The 6 Pillars of an Incident Response Plan

Having a cyber incident response plan in place is vital to ensure that you and your team are prepared should the worst happen. During a cyberattack, response plans can be abandoned in the panic of dealing with a high-pressure situation, so it is essential that your incident response process is clearly set out and easy to follow.
In this article, we outline the distinct stages of an IT incident response plan and offer guidance on how to take the appropriate incident response steps.

What is an incident response plan?

Response planning is vital for you to minimize the impact a cyberattack or data breach has on your organization and prevent similar attacks in the future.

Your plan should be managed by a team involving information security, general IT staff, C-suite level members, and possibly representatives of HR, PR, and the legal department, too. It should include written instructions on how to deal with network events, security incidents, and confirmed breaches.

If you are wondering how to write an incident response plan, we have created a step-by-step process that covers the six main pillars you should include.

How to create an incident response plan

There are six key stages in an incident response plan:

1. Prepare

The preparation stage of your incident response plan is the most crucial pillar to protect the interests of your organization. You need to:

  • Train your employees adequately in their duties in the event of a cyberattack.

  • Set up incident response drills and conduct regular mock cyber incidents to assess your plan’s robustness.

  • Secure approval and financing for every detail of your plan, from training to software and equipment.

  • Document everything clearly.

2. Detect

You need a process to identify when your security has been breached. This involves defining which sources are checked to detect if a breach has taken place, including:

  • System logs

  • Antimalware software

  • Individuals within your organization reporting suspected incidents

  • Security products such as security information and event management (SIEM) systems issuing alerts

Once you have detected the breach, you need to determine when and how it was discovered and ascertain the scale of the breach: Containment depends on identifying what areas of the business have been affected and which of your operations have been compromised.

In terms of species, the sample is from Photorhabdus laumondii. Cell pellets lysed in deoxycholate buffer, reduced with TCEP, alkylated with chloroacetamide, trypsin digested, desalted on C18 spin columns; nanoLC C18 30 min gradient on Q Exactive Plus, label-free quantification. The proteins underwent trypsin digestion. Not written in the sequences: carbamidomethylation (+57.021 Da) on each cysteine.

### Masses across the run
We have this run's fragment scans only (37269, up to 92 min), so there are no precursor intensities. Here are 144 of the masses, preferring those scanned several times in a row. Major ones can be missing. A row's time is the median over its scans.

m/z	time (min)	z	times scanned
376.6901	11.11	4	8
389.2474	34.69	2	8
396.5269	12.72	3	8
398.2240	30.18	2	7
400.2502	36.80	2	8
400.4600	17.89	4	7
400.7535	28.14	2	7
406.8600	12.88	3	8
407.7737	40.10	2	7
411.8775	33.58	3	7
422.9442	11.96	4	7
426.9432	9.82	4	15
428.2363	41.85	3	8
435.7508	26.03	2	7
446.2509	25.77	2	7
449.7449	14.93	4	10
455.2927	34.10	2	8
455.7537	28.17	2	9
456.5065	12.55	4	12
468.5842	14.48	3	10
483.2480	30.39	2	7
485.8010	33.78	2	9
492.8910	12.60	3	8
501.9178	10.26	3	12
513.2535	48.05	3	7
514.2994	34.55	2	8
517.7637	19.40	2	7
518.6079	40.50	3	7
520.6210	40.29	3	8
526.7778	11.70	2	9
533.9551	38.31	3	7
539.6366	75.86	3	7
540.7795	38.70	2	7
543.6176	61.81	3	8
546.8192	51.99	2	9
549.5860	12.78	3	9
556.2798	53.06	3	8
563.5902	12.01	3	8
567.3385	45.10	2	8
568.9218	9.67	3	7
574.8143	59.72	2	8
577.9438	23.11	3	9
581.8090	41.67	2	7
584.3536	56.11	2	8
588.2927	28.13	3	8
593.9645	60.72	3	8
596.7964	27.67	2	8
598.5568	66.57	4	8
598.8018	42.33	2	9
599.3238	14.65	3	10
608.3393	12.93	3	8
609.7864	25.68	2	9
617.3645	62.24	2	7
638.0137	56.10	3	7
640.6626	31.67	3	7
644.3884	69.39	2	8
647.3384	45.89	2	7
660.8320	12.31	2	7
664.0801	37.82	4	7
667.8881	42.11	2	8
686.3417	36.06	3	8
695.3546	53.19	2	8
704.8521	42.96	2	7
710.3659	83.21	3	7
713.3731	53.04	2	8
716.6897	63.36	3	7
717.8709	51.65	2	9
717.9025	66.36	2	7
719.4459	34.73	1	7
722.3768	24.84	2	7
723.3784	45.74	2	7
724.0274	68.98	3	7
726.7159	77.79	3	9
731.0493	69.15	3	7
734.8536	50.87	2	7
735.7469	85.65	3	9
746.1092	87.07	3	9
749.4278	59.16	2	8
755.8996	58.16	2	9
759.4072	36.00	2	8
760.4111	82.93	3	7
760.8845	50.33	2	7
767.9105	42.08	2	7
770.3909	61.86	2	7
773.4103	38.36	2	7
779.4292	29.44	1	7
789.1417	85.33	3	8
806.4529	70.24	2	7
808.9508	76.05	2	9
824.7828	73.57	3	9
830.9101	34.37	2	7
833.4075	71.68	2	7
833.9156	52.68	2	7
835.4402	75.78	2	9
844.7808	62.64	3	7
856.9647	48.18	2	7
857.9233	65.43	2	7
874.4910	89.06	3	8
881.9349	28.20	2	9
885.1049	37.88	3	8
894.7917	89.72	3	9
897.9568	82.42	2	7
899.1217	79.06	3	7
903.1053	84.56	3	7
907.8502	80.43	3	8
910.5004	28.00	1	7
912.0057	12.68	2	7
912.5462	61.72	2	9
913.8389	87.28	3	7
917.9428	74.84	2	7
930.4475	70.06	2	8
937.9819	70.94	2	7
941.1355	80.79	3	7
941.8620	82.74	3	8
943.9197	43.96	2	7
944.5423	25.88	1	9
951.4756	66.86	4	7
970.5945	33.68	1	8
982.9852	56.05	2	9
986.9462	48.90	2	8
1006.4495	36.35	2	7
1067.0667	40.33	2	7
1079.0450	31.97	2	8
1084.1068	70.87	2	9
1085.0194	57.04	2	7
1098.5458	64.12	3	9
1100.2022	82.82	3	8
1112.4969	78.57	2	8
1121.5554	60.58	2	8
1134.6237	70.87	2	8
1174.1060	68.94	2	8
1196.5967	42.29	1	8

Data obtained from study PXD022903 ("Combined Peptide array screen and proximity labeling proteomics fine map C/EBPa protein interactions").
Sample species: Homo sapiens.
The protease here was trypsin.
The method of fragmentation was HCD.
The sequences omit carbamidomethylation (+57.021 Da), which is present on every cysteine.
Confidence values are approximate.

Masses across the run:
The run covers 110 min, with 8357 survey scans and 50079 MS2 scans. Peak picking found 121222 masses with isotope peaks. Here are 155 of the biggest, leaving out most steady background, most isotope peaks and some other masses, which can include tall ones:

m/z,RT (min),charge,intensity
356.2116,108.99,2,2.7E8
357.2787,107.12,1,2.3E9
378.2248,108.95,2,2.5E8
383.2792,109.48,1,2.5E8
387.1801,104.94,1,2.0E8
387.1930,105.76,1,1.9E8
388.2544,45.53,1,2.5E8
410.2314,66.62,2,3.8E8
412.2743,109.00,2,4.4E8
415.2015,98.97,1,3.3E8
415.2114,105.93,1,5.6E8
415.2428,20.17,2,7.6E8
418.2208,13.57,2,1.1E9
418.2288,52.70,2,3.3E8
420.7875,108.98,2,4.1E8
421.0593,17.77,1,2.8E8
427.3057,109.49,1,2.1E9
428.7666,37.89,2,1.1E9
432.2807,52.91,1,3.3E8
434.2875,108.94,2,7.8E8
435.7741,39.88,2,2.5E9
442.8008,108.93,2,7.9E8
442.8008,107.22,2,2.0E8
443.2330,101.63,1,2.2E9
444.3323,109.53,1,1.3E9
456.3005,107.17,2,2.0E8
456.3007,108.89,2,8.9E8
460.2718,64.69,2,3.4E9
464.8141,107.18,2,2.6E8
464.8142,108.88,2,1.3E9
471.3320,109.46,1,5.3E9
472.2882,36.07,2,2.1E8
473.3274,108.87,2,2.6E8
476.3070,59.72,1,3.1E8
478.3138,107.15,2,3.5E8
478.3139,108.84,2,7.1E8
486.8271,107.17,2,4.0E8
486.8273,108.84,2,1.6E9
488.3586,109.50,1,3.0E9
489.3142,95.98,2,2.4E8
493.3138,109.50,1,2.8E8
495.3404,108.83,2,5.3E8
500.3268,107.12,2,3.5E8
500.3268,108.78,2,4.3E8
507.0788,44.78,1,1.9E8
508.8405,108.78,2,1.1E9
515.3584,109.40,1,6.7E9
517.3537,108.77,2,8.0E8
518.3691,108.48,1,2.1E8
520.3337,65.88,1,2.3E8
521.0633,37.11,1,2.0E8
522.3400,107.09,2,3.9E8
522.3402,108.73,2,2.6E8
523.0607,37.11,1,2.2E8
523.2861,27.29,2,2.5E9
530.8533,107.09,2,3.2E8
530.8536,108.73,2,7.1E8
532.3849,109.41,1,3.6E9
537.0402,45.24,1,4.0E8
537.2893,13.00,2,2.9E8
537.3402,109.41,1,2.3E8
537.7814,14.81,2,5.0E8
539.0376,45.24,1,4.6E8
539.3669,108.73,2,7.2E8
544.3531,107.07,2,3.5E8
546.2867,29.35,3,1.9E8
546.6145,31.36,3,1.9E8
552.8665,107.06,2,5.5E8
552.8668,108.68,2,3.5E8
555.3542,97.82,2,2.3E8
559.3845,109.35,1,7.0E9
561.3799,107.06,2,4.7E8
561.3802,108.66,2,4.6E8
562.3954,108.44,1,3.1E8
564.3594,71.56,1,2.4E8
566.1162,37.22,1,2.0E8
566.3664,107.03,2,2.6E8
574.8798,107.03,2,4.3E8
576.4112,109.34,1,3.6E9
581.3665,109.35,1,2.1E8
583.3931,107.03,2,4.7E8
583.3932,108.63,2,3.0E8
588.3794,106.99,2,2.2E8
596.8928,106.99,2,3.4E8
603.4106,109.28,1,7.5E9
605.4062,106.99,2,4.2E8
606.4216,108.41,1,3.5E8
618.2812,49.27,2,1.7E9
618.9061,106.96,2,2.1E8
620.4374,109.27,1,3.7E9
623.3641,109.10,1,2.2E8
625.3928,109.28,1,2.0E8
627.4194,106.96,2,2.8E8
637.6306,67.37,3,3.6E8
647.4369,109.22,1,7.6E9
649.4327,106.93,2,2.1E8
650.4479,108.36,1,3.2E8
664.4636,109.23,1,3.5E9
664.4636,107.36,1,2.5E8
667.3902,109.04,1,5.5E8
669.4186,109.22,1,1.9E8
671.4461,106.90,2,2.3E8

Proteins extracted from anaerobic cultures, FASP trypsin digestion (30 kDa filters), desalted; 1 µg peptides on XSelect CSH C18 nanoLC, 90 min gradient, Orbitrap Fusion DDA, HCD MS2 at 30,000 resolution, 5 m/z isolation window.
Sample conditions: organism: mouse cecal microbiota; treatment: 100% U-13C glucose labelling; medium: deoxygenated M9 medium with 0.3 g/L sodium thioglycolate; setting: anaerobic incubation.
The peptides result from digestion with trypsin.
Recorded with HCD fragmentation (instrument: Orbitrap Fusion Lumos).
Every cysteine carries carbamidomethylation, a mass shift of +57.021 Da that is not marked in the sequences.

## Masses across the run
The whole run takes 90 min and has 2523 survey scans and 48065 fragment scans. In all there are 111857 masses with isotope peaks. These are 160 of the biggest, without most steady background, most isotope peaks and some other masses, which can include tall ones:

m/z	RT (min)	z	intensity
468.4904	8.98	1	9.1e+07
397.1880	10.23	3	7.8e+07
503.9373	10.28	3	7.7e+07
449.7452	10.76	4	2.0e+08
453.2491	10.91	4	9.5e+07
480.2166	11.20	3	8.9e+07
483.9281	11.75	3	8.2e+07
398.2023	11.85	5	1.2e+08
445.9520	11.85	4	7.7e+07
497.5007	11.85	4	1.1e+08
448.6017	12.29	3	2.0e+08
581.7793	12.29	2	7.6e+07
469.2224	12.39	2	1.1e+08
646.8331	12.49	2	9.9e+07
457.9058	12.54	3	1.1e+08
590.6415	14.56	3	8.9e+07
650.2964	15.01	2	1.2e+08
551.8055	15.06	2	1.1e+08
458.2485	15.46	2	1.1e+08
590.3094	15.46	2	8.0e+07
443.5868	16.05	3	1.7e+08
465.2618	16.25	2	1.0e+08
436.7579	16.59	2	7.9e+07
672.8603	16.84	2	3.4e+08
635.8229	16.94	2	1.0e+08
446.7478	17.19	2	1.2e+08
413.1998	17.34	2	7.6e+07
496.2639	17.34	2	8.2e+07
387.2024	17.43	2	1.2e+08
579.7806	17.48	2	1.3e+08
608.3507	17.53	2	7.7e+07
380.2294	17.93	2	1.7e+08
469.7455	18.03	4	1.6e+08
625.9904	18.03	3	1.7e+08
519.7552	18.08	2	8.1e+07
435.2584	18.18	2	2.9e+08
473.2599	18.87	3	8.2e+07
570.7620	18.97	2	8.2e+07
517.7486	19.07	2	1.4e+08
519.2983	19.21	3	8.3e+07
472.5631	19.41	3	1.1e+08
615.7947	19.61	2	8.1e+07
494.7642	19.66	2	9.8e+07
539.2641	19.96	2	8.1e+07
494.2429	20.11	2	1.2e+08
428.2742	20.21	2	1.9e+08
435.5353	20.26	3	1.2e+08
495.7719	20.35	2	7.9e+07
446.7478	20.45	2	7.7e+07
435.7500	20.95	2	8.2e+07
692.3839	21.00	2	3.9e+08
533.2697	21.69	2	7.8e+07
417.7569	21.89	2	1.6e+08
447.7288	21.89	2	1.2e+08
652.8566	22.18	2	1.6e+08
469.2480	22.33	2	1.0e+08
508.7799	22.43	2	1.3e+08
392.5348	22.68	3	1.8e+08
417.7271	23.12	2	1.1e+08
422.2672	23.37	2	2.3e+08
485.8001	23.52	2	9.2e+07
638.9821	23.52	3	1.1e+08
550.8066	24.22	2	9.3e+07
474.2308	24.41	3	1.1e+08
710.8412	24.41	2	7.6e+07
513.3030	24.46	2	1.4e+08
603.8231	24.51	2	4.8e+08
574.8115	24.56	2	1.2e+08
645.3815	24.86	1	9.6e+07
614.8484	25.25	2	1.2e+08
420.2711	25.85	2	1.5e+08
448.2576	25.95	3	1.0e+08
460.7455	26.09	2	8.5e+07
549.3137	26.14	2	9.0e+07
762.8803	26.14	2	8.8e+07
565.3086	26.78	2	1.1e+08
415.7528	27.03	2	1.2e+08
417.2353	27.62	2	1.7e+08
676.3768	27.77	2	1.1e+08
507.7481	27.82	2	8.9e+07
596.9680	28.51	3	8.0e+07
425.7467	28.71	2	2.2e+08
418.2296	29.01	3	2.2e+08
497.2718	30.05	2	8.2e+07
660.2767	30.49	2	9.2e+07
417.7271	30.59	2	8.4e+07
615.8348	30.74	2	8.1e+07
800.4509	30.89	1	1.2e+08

3. Contain

The containment pillar of your incident response plan needs to be robust to avoid the effects of a breach spreading. Based on the findings of the preceding detection phase, you should stop infected servers and endpoints from accessing the network. You will also need to change passwords for any users whose accounts were compromised.

As well as returning all systems to production to permit standard business operation to resume, you will also need to identify and block any accounts and backdoors that allowed the breach to happen.

Having redundant back-up systems in place will ensure that any compromised data can be recovered.
This is also a good opportunity for you to implement multifactor authentication (MFA) for remote access, change all user and administrative access credentials, and make your password criteria more robust.

Before attempting to restore services, ensure you take these two vital steps:

  • Validate and test your network to ensure that all systems are operational

  • Recertify the operability and security of any breached element
    You are now ready to eradicate the problem through forensics.

4. Eradicate

Now that you have contained the problem, you can breathe a little easier. However, you still need to discover what caused the incident in the first place, and move to address it. This will involve cleansing your systems of all malware and applying patches and updates.

Be extremely thorough with this step. If security issues are still lingering somewhere in your system, you remain vulnerable and could be losing valuable data.

5. Recover

Once you can confirm that the immediate security threat has been eliminated, you can start the process of returning affected systems and devices back to operation. It is important to make sure that your systems and business operations are made functional as quickly as possible without incurring the risk of facilitating another cyberattack.

Ensure that the systems in question are adequately patched and tested and that they can be restored from a reliable backup. Determine how long the affected systems will need to be monitored, and what should be looked for during monitoring. Decide what tools will be required to prevent future attacks. These might cover file integrity monitoring tools and products for identifying and protecting against future breaches.

6. Re-evaluate and improve

Once a security incident has been contained, it is time to determine the lessons learned to make future incidents less likely. You may need to improve employee training, introduce new technologies, or patch existing vulnerabilities in your server. When you have identified how to prevent similar incidents, go back to your existing security incident response plan and update it in line with your findings.

Conclusion:

Creating and maintaining a robust incident response plan that your employees will adhere to is vital to safeguard your organization’s security. To ensure you are following best practices, contact Zeta Sky, the experts in cyber security.

Zeta Sky

Zeta Sky

Elevating Business Technology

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